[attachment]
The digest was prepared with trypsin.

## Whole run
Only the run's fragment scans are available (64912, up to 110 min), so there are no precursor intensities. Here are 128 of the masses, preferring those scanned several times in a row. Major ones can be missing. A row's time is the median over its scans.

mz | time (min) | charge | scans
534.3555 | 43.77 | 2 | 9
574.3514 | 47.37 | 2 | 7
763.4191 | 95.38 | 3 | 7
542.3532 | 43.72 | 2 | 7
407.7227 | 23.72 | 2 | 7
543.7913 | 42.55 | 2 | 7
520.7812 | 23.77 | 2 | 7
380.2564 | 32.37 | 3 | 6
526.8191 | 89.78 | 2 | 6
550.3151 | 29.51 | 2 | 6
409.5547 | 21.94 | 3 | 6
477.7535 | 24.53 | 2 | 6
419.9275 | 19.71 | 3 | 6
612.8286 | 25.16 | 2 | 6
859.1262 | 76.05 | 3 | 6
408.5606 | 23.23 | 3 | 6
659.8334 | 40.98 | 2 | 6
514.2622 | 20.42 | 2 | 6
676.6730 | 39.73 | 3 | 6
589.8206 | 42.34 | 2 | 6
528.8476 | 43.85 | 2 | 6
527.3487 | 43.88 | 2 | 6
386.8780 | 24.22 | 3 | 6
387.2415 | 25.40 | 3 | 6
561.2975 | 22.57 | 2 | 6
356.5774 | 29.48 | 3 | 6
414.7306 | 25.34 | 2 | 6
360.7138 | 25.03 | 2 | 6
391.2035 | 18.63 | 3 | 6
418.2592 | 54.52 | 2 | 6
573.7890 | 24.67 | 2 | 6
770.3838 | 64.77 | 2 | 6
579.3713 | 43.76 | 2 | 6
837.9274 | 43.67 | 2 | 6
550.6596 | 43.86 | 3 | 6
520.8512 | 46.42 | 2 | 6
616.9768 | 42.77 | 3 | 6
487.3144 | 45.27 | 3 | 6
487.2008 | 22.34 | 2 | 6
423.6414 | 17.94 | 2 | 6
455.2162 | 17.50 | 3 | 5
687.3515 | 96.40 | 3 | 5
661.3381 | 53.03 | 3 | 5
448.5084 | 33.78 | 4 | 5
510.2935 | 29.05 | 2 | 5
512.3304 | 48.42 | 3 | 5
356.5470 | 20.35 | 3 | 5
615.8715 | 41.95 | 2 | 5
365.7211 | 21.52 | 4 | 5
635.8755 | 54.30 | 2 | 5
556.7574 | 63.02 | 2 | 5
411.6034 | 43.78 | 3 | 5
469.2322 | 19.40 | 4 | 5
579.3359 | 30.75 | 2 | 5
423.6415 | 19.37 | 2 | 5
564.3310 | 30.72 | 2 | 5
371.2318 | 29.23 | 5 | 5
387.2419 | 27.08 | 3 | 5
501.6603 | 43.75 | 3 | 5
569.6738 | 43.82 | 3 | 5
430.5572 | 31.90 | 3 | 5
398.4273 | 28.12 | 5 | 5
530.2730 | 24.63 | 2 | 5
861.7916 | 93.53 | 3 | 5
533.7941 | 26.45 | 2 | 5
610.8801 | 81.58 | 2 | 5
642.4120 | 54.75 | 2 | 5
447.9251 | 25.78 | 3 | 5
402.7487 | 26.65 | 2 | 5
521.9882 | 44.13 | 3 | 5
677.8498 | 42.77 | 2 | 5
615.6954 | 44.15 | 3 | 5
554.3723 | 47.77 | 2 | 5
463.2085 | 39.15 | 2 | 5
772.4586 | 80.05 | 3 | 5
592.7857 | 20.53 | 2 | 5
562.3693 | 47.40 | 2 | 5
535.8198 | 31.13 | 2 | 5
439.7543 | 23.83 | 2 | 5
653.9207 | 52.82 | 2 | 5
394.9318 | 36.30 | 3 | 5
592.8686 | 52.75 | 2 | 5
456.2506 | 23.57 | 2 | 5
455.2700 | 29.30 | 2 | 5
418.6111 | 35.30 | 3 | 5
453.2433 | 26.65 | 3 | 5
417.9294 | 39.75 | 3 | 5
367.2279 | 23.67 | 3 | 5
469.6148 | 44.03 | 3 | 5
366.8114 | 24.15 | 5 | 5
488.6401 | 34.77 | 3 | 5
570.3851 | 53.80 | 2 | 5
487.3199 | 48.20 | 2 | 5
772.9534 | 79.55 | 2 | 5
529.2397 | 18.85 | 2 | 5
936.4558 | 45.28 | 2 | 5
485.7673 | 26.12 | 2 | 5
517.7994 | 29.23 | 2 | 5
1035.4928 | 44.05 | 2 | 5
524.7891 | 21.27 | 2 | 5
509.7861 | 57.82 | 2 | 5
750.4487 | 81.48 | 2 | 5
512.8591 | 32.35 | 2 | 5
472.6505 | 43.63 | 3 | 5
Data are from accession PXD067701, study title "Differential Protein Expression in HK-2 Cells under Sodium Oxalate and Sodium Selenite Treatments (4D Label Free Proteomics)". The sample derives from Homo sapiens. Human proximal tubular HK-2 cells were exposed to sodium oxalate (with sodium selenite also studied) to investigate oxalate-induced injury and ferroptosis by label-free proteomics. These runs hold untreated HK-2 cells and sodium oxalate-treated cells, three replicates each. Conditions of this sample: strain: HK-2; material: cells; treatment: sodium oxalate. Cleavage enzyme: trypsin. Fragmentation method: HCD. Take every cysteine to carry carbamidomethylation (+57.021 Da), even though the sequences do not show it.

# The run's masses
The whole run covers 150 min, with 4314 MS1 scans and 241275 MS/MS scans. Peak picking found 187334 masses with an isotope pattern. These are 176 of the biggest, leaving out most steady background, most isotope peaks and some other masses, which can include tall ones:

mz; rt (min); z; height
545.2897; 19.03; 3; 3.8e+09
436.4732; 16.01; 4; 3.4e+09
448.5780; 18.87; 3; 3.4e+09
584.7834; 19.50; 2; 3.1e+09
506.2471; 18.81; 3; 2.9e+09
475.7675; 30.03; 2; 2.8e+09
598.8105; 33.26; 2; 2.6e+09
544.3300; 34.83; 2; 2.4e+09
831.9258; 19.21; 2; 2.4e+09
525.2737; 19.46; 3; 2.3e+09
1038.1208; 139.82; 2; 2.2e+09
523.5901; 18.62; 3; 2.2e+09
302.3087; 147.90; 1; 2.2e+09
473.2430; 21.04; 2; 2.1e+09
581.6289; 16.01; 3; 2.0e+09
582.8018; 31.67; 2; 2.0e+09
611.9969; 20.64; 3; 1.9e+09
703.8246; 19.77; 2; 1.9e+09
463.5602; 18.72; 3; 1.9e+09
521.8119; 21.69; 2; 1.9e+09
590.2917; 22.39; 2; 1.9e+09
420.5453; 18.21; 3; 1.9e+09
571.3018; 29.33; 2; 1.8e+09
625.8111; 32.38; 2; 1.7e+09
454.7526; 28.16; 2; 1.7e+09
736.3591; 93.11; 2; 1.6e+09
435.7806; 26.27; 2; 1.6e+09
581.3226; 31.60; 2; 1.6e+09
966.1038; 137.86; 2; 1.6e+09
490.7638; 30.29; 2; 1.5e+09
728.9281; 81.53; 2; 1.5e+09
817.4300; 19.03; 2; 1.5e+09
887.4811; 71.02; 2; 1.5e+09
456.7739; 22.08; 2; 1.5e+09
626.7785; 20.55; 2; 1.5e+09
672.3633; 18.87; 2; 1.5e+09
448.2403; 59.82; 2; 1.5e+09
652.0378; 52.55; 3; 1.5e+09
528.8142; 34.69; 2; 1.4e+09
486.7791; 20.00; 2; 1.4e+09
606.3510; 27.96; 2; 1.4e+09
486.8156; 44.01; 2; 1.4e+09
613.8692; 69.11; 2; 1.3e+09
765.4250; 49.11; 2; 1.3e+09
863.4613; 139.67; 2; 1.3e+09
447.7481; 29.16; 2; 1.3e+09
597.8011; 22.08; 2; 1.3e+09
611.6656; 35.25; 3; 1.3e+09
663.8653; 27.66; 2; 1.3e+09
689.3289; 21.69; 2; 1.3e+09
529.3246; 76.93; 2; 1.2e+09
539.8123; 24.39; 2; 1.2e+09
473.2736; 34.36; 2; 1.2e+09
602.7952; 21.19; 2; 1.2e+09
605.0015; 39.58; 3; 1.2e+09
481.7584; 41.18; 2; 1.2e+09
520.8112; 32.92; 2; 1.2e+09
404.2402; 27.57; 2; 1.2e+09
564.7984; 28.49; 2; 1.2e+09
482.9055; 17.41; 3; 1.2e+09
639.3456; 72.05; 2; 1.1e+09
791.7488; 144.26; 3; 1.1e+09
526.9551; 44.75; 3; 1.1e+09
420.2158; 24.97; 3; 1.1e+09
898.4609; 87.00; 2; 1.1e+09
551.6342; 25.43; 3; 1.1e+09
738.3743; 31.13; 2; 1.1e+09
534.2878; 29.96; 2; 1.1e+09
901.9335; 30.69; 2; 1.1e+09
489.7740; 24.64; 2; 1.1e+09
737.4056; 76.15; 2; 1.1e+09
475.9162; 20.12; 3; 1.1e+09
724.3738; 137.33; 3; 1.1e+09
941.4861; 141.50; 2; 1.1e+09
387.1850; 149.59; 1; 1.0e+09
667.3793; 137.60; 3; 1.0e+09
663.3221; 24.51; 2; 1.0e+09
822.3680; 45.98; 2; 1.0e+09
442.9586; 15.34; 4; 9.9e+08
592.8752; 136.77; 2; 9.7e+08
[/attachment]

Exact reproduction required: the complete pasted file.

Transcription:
The digest was prepared with trypsin.

## Whole run
Only the run's fragment scans are available (64912, up to 110 min), so there are no precursor intensities. Here are 128 of the masses, preferring those scanned several times in a row. Major ones can be missing. A row's time is the median over its scans.

mz | time (min) | charge | scans
534.3555 | 43.77 | 2 | 9
574.3514 | 47.37 | 2 | 7
763.4191 | 95.38 | 3 | 7
542.3532 | 43.72 | 2 | 7
407.7227 | 23.72 | 2 | 7
543.7913 | 42.55 | 2 | 7
520.7812 | 23.77 | 2 | 7
380.2564 | 32.37 | 3 | 6
526.8191 | 89.78 | 2 | 6
550.3151 | 29.51 | 2 | 6
409.5547 | 21.94 | 3 | 6
477.7535 | 24.53 | 2 | 6
419.9275 | 19.71 | 3 | 6
612.8286 | 25.16 | 2 | 6
859.1262 | 76.05 | 3 | 6
408.5606 | 23.23 | 3 | 6
659.8334 | 40.98 | 2 | 6
514.2622 | 20.42 | 2 | 6
676.6730 | 39.73 | 3 | 6
589.8206 | 42.34 | 2 | 6
528.8476 | 43.85 | 2 | 6
527.3487 | 43.88 | 2 | 6
386.8780 | 24.22 | 3 | 6
387.2415 | 25.40 | 3 | 6
561.2975 | 22.57 | 2 | 6
356.5774 | 29.48 | 3 | 6
414.7306 | 25.34 | 2 | 6
360.7138 | 25.03 | 2 | 6
391.2035 | 18.63 | 3 | 6
418.2592 | 54.52 | 2 | 6
573.7890 | 24.67 | 2 | 6
770.3838 | 64.77 | 2 | 6
579.3713 | 43.76 | 2 | 6
837.9274 | 43.67 | 2 | 6
550.6596 | 43.86 | 3 | 6
520.8512 | 46.42 | 2 | 6
616.9768 | 42.77 | 3 | 6
487.3144 | 45.27 | 3 | 6
487.2008 | 22.34 | 2 | 6
423.6414 | 17.94 | 2 | 6
455.2162 | 17.50 | 3 | 5
687.3515 | 96.40 | 3 | 5
661.3381 | 53.03 | 3 | 5
448.5084 | 33.78 | 4 | 5
510.2935 | 29.05 | 2 | 5
512.3304 | 48.42 | 3 | 5
356.5470 | 20.35 | 3 | 5
615.8715 | 41.95 | 2 | 5
365.7211 | 21.52 | 4 | 5
635.8755 | 54.30 | 2 | 5
556.7574 | 63.02 | 2 | 5
411.6034 | 43.78 | 3 | 5
469.2322 | 19.40 | 4 | 5
579.3359 | 30.75 | 2 | 5
423.6415 | 19.37 | 2 | 5
564.3310 | 30.72 | 2 | 5
371.2318 | 29.23 | 5 | 5
387.2419 | 27.08 | 3 | 5
501.6603 | 43.75 | 3 | 5
569.6738 | 43.82 | 3 | 5
430.5572 | 31.90 | 3 | 5
398.4273 | 28.12 | 5 | 5
530.2730 | 24.63 | 2 | 5
861.7916 | 93.53 | 3 | 5
533.7941 | 26.45 | 2 | 5
610.8801 | 81.58 | 2 | 5
642.4120 | 54.75 | 2 | 5
447.9251 | 25.78 | 3 | 5
402.7487 | 26.65 | 2 | 5
521.9882 | 44.13 | 3 | 5
677.8498 | 42.77 | 2 | 5
615.6954 | 44.15 | 3 | 5
554.3723 | 47.77 | 2 | 5
463.2085 | 39.15 | 2 | 5
772.4586 | 80.05 | 3 | 5
592.7857 | 20.53 | 2 | 5
562.3693 | 47.40 | 2 | 5
535.8198 | 31.13 | 2 | 5
439.7543 | 23.83 | 2 | 5
653.9207 | 52.82 | 2 | 5
394.9318 | 36.30 | 3 | 5
592.8686 | 52.75 | 2 | 5
456.2506 | 23.57 | 2 | 5
455.2700 | 29.30 | 2 | 5
418.6111 | 35.30 | 3 | 5
453.2433 | 26.65 | 3 | 5
417.9294 | 39.75 | 3 | 5
367.2279 | 23.67 | 3 | 5
469.6148 | 44.03 | 3 | 5
366.8114 | 24.15 | 5 | 5
488.6401 | 34.77 | 3 | 5
570.3851 | 53.80 | 2 | 5
487.3199 | 48.20 | 2 | 5
772.9534 | 79.55 | 2 | 5
529.2397 | 18.85 | 2 | 5
936.4558 | 45.28 | 2 | 5
485.7673 | 26.12 | 2 | 5
517.7994 | 29.23 | 2 | 5
1035.4928 | 44.05 | 2 | 5
524.7891 | 21.27 | 2 | 5
509.7861 | 57.82 | 2 | 5
750.4487 | 81.48 | 2 | 5
512.8591 | 32.35 | 2 | 5
472.6505 | 43.63 | 3 | 5
Data are from accession PXD067701, study title "Differential Protein Expression in HK-2 Cells under Sodium Oxalate and Sodium Selenite Treatments (4D Label Free Proteomics)". The sample derives from Homo sapiens. Human proximal tubular HK-2 cells were exposed to sodium oxalate (with sodium selenite also studied) to investigate oxalate-induced injury and ferroptosis by label-free proteomics. These runs hold untreated HK-2 cells and sodium oxalate-treated cells, three replicates each. Conditions of this sample: strain: HK-2; material: cells; treatment: sodium oxalate. Cleavage enzyme: trypsin. Fragmentation method: HCD. Take every cysteine to carry carbamidomethylation (+57.021 Da), even though the sequences do not show it.

# The run's masses
The whole run covers 150 min, with 4314 MS1 scans and 241275 MS/MS scans. Peak picking found 187334 masses with an isotope pattern. These are 176 of the biggest, leaving out most steady background, most isotope peaks and some other masses, which can include tall ones:

mz; rt (min); z; height
545.2897; 19.03; 3; 3.8e+09
436.4732; 16.01; 4; 3.4e+09
448.5780; 18.87; 3; 3.4e+09
584.7834; 19.50; 2; 3.1e+09
506.2471; 18.81; 3; 2.9e+09
475.7675; 30.03; 2; 2.8e+09
598.8105; 33.26; 2; 2.6e+09
544.3300; 34.83; 2; 2.4e+09
831.9258; 19.21; 2; 2.4e+09
525.2737; 19.46; 3; 2.3e+09
1038.1208; 139.82; 2; 2.2e+09
523.5901; 18.62; 3; 2.2e+09
302.3087; 147.90; 1; 2.2e+09
473.2430; 21.04; 2; 2.1e+09
581.6289; 16.01; 3; 2.0e+09
582.8018; 31.67; 2; 2.0e+09
611.9969; 20.64; 3; 1.9e+09
703.8246; 19.77; 2; 1.9e+09
463.5602; 18.72; 3; 1.9e+09
521.8119; 21.69; 2; 1.9e+09
590.2917; 22.39; 2; 1.9e+09
420.5453; 18.21; 3; 1.9e+09
571.3018; 29.33; 2; 1.8e+09
625.8111; 32.38; 2; 1.7e+09
454.7526; 28.16; 2; 1.7e+09
736.3591; 93.11; 2; 1.6e+09
435.7806; 26.27; 2; 1.6e+09
581.3226; 31.60; 2; 1.6e+09
966.1038; 137.86; 2; 1.6e+09
490.7638; 30.29; 2; 1.5e+09
728.9281; 81.53; 2; 1.5e+09
817.4300; 19.03; 2; 1.5e+09
887.4811; 71.02; 2; 1.5e+09
456.7739; 22.08; 2; 1.5e+09
626.7785; 20.55; 2; 1.5e+09
672.3633; 18.87; 2; 1.5e+09
448.2403; 59.82; 2; 1.5e+09
652.0378; 52.55; 3; 1.5e+09
528.8142; 34.69; 2; 1.4e+09
486.7791; 20.00; 2; 1.4e+09
606.3510; 27.96; 2; 1.4e+09
486.8156; 44.01; 2; 1.4e+09
613.8692; 69.11; 2; 1.3e+09
765.4250; 49.11; 2; 1.3e+09
863.4613; 139.67; 2; 1.3e+09
447.7481; 29.16; 2; 1.3e+09
597.8011; 22.08; 2; 1.3e+09
611.6656; 35.25; 3; 1.3e+09
663.8653; 27.66; 2; 1.3e+09
689.3289; 21.69; 2; 1.3e+09
529.3246; 76.93; 2; 1.2e+09
539.8123; 24.39; 2; 1.2e+09
473.2736; 34.36; 2; 1.2e+09
602.7952; 21.19; 2; 1.2e+09
605.0015; 39.58; 3; 1.2e+09
481.7584; 41.18; 2; 1.2e+09
520.8112; 32.92; 2; 1.2e+09
404.2402; 27.57; 2; 1.2e+09
564.7984; 28.49; 2; 1.2e+09
482.9055; 17.41; 3; 1.2e+09
639.3456; 72.05; 2; 1.1e+09
791.7488; 144.26; 3; 1.1e+09
526.9551; 44.75; 3; 1.1e+09
420.2158; 24.97; 3; 1.1e+09
898.4609; 87.00; 2; 1.1e+09
551.6342; 25.43; 3; 1.1e+09
738.3743; 31.13; 2; 1.1e+09
534.2878; 29.96; 2; 1.1e+09
901.9335; 30.69; 2; 1.1e+09
489.7740; 24.64; 2; 1.1e+09
737.4056; 76.15; 2; 1.1e+09
475.9162; 20.12; 3; 1.1e+09
724.3738; 137.33; 3; 1.1e+09
941.4861; 141.50; 2; 1.1e+09
387.1850; 149.59; 1; 1.0e+09
667.3793; 137.60; 3; 1.0e+09
663.3221; 24.51; 2; 1.0e+09
822.3680; 45.98; 2; 1.0e+09
442.9586; 15.34; 4; 9.9e+08
592.8752; 136.77; 2; 9.7e+08